Books > Old Books > Kipps (1905)


Page 025

THE LITTLE SHOP

had come almost to believe the thing himself. And now he was home, and school was at an end for him for evermore.
He was up before six on the day of his return, and out in the hot sunlight of the yard. He set himself to whistle a peculiarly penetrating arrangement of three notes, supposed by the boys of the Hastings Academy and himself and Sid Pornick, for no earthly reason whatever, to be the original Huron war-cry. As he did this he feigned not to be doing it, because of the hatred between his uncle and the Pornrcks, but to be examining with respect and admiration a new wing of the dustbin recently erected by his unclea pretence that would not have deceived a nestling tom-tit.
Presently there came a familiar echo from the Pornick hunting-ground. Then Kipps began to sing, 'Ar pars eight tra-la, in the lane be'ind the church.' To which an unseen person answered, 'Ar pars eight it is, in the lane be'ind the church.' The 'tra-la' was considered to render the sentence incomprehensible to the uninitiated. In order to conceal their operations still more securely, both parties to this duet then gave vent to a vocalisation of the Huron war-cry again, and after a lingering repetition of the last and shrillest note, dispersed severally, as became boys in the enjoyment of holidays, to light the house fires for the day.
Half-past eight found Kipps sitting on the sunlit gate at the top of the long lane that runs towards the sea, clashing his boots in a slow rhythm, and whistling with great violence all that he knew of an excruciatingly pathetic air. There appeared along by the churchyard wall a girl in a short frock, brown-haired, quick-coloured, and with dark blue eyes. She had grown so that she was a little taller than Kipps, and her colour had improved. He scarcely remembered her, so changed was she since last holidays-if, indeed, lie had seen her during his last holidays, a thing he could not clearly recollect.
Some vague emotion arose at the sight of her. He stopped whistling and regarded her, oddly tongue-tied.
`He can't come,' said Ann, advancing boldly. `Not yet.'
'What-not Sid?'
`No. Father's made him dust all his boxes again.'
`What for?'
`I dunno. Father's in a stew 's morning.'
'Oh!'
Pause. Kipps looked at her, and then was unable to loot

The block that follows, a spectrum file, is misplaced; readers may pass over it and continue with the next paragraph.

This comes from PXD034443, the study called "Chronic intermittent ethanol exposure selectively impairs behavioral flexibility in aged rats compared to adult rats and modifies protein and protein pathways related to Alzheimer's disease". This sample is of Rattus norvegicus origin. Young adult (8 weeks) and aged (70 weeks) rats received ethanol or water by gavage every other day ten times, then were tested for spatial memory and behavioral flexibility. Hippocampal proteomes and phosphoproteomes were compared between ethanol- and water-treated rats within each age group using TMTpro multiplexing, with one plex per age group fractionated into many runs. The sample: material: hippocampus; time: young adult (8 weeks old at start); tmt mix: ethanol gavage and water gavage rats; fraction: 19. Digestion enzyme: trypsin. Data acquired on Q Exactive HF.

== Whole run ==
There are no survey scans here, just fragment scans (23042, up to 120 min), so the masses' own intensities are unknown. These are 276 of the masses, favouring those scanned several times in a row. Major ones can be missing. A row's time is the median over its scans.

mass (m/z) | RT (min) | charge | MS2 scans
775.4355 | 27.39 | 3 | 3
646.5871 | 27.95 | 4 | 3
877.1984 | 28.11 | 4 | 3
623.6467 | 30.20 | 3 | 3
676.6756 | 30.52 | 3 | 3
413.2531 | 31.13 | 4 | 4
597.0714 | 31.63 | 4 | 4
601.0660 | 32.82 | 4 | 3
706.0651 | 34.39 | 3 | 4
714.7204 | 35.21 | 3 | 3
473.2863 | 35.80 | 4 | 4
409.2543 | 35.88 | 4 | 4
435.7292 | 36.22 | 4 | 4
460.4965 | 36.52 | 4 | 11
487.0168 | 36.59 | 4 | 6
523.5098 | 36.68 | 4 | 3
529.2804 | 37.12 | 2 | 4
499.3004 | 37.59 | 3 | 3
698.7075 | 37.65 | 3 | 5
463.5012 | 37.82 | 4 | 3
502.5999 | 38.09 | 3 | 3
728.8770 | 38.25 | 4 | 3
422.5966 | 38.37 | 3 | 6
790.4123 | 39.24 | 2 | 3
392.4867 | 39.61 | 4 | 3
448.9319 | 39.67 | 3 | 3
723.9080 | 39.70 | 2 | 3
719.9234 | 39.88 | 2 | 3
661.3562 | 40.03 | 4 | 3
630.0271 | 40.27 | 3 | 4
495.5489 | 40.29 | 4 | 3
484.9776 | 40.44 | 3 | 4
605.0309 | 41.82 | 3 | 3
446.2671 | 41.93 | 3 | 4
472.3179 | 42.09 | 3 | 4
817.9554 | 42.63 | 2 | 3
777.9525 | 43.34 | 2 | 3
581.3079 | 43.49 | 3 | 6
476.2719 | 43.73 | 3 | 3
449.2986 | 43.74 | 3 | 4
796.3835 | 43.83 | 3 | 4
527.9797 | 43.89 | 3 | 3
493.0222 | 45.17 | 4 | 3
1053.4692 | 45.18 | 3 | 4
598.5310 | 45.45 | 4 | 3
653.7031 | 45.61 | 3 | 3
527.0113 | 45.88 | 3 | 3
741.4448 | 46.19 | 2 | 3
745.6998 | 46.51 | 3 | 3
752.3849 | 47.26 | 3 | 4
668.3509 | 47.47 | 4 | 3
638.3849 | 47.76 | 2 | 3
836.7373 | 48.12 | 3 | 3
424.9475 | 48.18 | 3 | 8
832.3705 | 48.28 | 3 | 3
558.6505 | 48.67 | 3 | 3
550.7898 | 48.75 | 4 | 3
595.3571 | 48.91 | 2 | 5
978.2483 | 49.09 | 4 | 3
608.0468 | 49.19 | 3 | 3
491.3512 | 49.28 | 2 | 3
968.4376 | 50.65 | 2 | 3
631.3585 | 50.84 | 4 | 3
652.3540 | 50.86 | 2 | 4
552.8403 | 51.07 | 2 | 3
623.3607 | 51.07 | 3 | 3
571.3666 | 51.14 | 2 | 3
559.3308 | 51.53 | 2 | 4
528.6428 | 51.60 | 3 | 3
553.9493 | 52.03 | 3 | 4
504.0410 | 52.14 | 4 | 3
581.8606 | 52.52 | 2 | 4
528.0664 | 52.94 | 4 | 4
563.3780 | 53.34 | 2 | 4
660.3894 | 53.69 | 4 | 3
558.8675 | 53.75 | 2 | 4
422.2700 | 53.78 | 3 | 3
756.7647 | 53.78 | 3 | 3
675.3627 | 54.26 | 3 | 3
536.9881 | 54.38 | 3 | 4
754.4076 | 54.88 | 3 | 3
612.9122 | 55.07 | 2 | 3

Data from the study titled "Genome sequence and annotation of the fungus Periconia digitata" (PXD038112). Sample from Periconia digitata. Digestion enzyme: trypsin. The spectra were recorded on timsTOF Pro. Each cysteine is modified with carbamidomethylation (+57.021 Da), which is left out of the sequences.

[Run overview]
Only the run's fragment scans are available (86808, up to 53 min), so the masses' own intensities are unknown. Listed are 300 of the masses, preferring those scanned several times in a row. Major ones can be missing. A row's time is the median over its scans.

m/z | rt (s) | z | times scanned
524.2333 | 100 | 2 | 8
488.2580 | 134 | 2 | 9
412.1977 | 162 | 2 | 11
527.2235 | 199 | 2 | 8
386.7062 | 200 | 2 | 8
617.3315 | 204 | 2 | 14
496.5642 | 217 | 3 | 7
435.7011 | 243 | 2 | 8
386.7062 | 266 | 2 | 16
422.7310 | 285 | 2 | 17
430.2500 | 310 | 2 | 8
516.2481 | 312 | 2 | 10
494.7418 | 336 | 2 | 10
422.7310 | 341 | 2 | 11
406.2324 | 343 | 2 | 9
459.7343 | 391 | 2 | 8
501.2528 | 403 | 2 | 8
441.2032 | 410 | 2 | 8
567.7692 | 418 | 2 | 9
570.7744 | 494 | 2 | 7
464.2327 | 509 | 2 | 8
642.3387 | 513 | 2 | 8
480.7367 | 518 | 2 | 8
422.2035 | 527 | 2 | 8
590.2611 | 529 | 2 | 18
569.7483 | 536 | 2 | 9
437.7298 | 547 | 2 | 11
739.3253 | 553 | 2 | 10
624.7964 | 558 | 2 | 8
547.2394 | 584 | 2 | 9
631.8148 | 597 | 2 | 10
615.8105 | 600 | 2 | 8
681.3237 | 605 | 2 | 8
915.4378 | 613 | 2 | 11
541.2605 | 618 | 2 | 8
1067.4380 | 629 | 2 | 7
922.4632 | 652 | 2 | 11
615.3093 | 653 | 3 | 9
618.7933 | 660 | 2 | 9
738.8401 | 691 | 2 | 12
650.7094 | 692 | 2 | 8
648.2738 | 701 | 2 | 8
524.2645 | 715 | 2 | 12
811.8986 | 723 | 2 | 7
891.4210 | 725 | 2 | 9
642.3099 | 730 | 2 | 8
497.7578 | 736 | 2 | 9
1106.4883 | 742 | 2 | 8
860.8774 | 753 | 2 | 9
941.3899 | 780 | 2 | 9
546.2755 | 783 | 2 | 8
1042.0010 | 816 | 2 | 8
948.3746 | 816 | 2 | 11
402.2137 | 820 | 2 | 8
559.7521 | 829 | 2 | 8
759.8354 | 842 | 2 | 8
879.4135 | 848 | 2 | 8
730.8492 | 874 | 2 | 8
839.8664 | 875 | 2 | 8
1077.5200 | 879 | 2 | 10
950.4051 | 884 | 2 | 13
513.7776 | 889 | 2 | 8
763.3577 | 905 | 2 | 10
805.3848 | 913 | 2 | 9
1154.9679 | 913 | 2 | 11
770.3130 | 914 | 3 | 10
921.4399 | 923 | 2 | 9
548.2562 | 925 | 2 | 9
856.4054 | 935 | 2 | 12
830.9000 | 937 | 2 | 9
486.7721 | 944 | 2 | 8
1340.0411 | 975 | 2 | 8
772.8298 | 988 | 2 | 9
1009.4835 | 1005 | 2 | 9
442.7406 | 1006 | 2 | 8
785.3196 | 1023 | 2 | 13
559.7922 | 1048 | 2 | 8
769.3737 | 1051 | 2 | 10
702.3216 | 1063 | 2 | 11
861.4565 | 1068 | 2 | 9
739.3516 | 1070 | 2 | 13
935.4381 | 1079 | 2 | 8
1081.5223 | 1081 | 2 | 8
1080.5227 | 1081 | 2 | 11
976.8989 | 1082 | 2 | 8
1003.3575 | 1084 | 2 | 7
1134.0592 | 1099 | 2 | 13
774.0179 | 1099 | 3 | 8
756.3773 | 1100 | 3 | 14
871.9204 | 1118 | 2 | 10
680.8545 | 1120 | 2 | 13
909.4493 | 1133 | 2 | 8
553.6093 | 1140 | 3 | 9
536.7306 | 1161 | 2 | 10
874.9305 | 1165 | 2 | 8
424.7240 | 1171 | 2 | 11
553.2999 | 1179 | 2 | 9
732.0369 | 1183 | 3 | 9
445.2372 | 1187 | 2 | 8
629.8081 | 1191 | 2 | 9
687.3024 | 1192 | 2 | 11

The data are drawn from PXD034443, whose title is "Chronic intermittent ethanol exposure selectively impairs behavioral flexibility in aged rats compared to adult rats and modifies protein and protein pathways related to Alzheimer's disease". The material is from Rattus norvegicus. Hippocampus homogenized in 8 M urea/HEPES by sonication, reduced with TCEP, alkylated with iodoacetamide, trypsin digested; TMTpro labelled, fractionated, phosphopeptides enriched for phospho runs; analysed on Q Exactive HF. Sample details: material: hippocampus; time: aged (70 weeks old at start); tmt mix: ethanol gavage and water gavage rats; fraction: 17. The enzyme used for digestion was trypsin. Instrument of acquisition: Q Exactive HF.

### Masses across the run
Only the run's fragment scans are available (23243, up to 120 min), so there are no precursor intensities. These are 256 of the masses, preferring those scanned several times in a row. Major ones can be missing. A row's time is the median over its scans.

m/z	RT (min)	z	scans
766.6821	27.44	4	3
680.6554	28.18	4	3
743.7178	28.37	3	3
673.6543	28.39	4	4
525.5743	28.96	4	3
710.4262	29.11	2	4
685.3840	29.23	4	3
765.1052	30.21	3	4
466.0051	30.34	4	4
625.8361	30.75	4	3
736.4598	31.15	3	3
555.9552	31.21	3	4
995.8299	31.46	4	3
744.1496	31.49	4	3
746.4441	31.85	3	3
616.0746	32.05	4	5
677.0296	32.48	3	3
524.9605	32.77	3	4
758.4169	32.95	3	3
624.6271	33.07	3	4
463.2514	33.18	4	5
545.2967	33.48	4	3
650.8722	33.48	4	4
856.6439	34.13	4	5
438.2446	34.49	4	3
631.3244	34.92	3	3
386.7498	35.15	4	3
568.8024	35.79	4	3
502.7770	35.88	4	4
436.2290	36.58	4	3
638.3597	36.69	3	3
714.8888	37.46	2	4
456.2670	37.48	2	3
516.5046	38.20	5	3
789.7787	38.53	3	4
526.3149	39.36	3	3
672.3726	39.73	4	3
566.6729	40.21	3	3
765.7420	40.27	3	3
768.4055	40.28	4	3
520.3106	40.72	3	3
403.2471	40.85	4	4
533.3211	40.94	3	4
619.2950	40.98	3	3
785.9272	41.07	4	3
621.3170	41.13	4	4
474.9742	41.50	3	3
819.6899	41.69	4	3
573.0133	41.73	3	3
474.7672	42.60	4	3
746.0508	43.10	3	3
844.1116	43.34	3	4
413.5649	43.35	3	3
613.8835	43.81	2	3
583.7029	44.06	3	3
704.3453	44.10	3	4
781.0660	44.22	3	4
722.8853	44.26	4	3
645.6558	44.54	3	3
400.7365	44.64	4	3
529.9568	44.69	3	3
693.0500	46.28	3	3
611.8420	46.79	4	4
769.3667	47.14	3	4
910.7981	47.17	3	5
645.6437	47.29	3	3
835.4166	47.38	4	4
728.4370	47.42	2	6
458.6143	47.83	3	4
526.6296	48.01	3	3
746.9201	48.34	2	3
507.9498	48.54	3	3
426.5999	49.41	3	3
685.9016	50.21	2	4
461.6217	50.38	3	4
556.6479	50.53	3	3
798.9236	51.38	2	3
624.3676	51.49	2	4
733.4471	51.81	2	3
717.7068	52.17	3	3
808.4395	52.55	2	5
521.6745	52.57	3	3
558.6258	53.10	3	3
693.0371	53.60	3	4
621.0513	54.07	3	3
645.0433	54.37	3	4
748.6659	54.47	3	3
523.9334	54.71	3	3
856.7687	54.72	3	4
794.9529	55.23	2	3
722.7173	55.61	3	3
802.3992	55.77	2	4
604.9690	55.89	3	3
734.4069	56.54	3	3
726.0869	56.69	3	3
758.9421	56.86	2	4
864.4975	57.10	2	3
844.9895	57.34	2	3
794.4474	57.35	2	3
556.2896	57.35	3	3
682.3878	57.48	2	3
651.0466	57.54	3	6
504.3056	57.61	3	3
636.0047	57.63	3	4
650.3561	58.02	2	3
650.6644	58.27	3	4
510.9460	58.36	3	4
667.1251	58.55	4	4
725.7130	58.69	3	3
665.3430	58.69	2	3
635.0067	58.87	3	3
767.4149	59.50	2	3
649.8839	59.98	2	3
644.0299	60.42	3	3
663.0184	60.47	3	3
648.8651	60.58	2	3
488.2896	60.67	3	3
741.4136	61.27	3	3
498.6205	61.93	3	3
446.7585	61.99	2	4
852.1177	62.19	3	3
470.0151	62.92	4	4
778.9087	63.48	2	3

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where is HTML where is HEAD where is TITLE had come almost to believe what is thing himself. And now he was home, and school was at an end for him for evermore. He was up before six on what is day of his return, and out in what is hot sunlight of what is yard. He set himself to whistle a peculiarly penetrating arrangement of three notes, supposed by what is boys of what is Hastings Academy and himself and Sid sport ick, for no earthly reason whatever, to be what is original Huron war-cry. As he did this he feigned not to be doing it, because of what is hatred between his uncle and what is sport rcks, but to be examining with respect and admiration a new wing of what is dustbin recently erected by his unclea pretence that would not have deceived a nestling tom-tit. Presently there came a familiar echo from what is sport ick hunting-ground. Then Kipps began to sing, 'Ar pars eight tra-la, in what is lane be'ind what is church.' To which an unseen person answered, 'Ar pars eight it is, in what is lane be'ind what is church.' what is 'tra-la' was considered to render what is sentence incomprehensible to what is uninitiated. In order to conceal their operations still more securely, both parties to this duet then gave vent to a vocalisation of what is Huron war-cry again, and after a lingering repetition of what is last and shrillest note, dispersed severally, as became boys in what is enjoyment of holidays, to light what is house fires for what is day. Half-past eight found Kipps sitting on what is sunlit gate at what is top of what is long lane that runs towards what is sea, clashing his boots in a slow rhythm, and whistling with great sports all that he knew of an excruciatingly pathetic air. There appeared along by what is churchyard wall a girl in a short frock, brown-haired, quick-coloured, and with dark blue eyes. She had grown so that she was a little taller than Kipps, and her colour had improved. He scarcely remembered her, so changed was she since last holidays-if, indeed, lie had seen her during his last holidays, a thing he could not clearly recollect. Some vague emotion arose at what is sight of her. He stopped whistling and regarded her, oddly tongue-tied. `He can't come,' said Ann, advancing boldly. `Not yet.' 'What-not Sid?' `No. Father's made him dust all his boxes again.' `What for?' `I dunno. Father's in a stew 's morning.' 'Oh!' Pause. Kipps looked at her, and then was unable to loot where is meta name="keywords" content="old books, Free book , free book offer , free audio books , free coloring book pages , free book reports , free audio book , audio books free download , book free , free guest book , books free , free book summaries , download free audio books , free childrens books." where is where are they now rel="stylesheet" type="text/css" href="../../style.css" where is meta http-equiv="Content-Type" content="text/html; charset=iso-8859-1" where is BODY bgColor=#ffffff text="#000000" where are they now ="#000000" v where are they now ="#FF0000" where is div align="center" where is strong where is strong where is a href="http://www.aaoldbooks.com" Books > where is a href="../default.asp" title="Book" Old Books > where is strong where is a href="default.asp" Kipps (1905) where is table width="700" border="1" align="center" cellpadding="15" cellspacing="0" where is center where is tr where is td width="160" align="center" valign="top" where is div align="center" where is td align="center" valign="top" where is div align="left" where is div align="center" where is p align="left" Page 025 where is p align="center" where is strong THE LITTLE SHOP where is p align="justify" had come almost to believe what is thing himself. And now he was home, and school was at an end for him for evermore. He was up before six on what is day of his return, and out in what is hot sunlight of what is yard. He set himself to whistle a peculiarly penetrating arrangement of three notes, supposed by what is boys of what is Hastings Academy and himself and Sid sport ick, for no earthly reason whatever, to be what is original Huron war-cry. As he did this he feigned not to be doing it, because of what is hatred between his uncle and the sport rcks, but to be examining with respect and admiration a new wing of what is dustbin recently erected by his unclea pretence that would not have deceived a nestling tom-tit. Presently there came a familiar echo from what is sport ick hunting-ground. Then Kipps began to sing, 'Ar pars eight tra-la, in what is lane be'ind what is church.' To which an unseen person answered, 'Ar pars eight it is, in what is lane be'ind what is church.' what is 'tra-la' was considered to render what is sentence incomprehensible to what is uninitiated. In order to conceal their operations still more securely, both parties to this duet then gave vent to a vocalisation of what is Huron war-cry again, and after a lingering repetition of what is last and shrillest note, dispersed severally, as became boys in what is enjoyment of holidays, to light what is house fires for what is day. Half-past eight found Kipps sitting on what is sunlit gate at what is top of what is long lane that runs towards what is sea, clashing his boots in a slow rhythm, and whistling with great sports all that he knew of an excruciatingly pathetic air. There appeared along by what is churchyard wall a girl in a short frock, brown-haired, quick-coloured, and with dark blue eyes. She had grown so that she was a little taller than Kipps, and her colour had improved. He scarcely remembered her, so changed was she since last holidays-if, indeed, lie had seen her during his last holidays, a thing he could not clearly recollect. Some vague emotion arose at what is sight of her. He stopped whistling and regarded her, oddly tongue-tied. `He can't come,' said Ann, advancing boldly. `Not yet.' 'What-not Sid?' `No. Father's made him dust all his boxes again.' `What for?' `I dunno. Father's in a stew 's morning.' 'Oh!' Pause. Kipps looked at her, and then was unable to loot where is Server.Execute("_SiteMap.asp") % travel books: Kipps (1905) books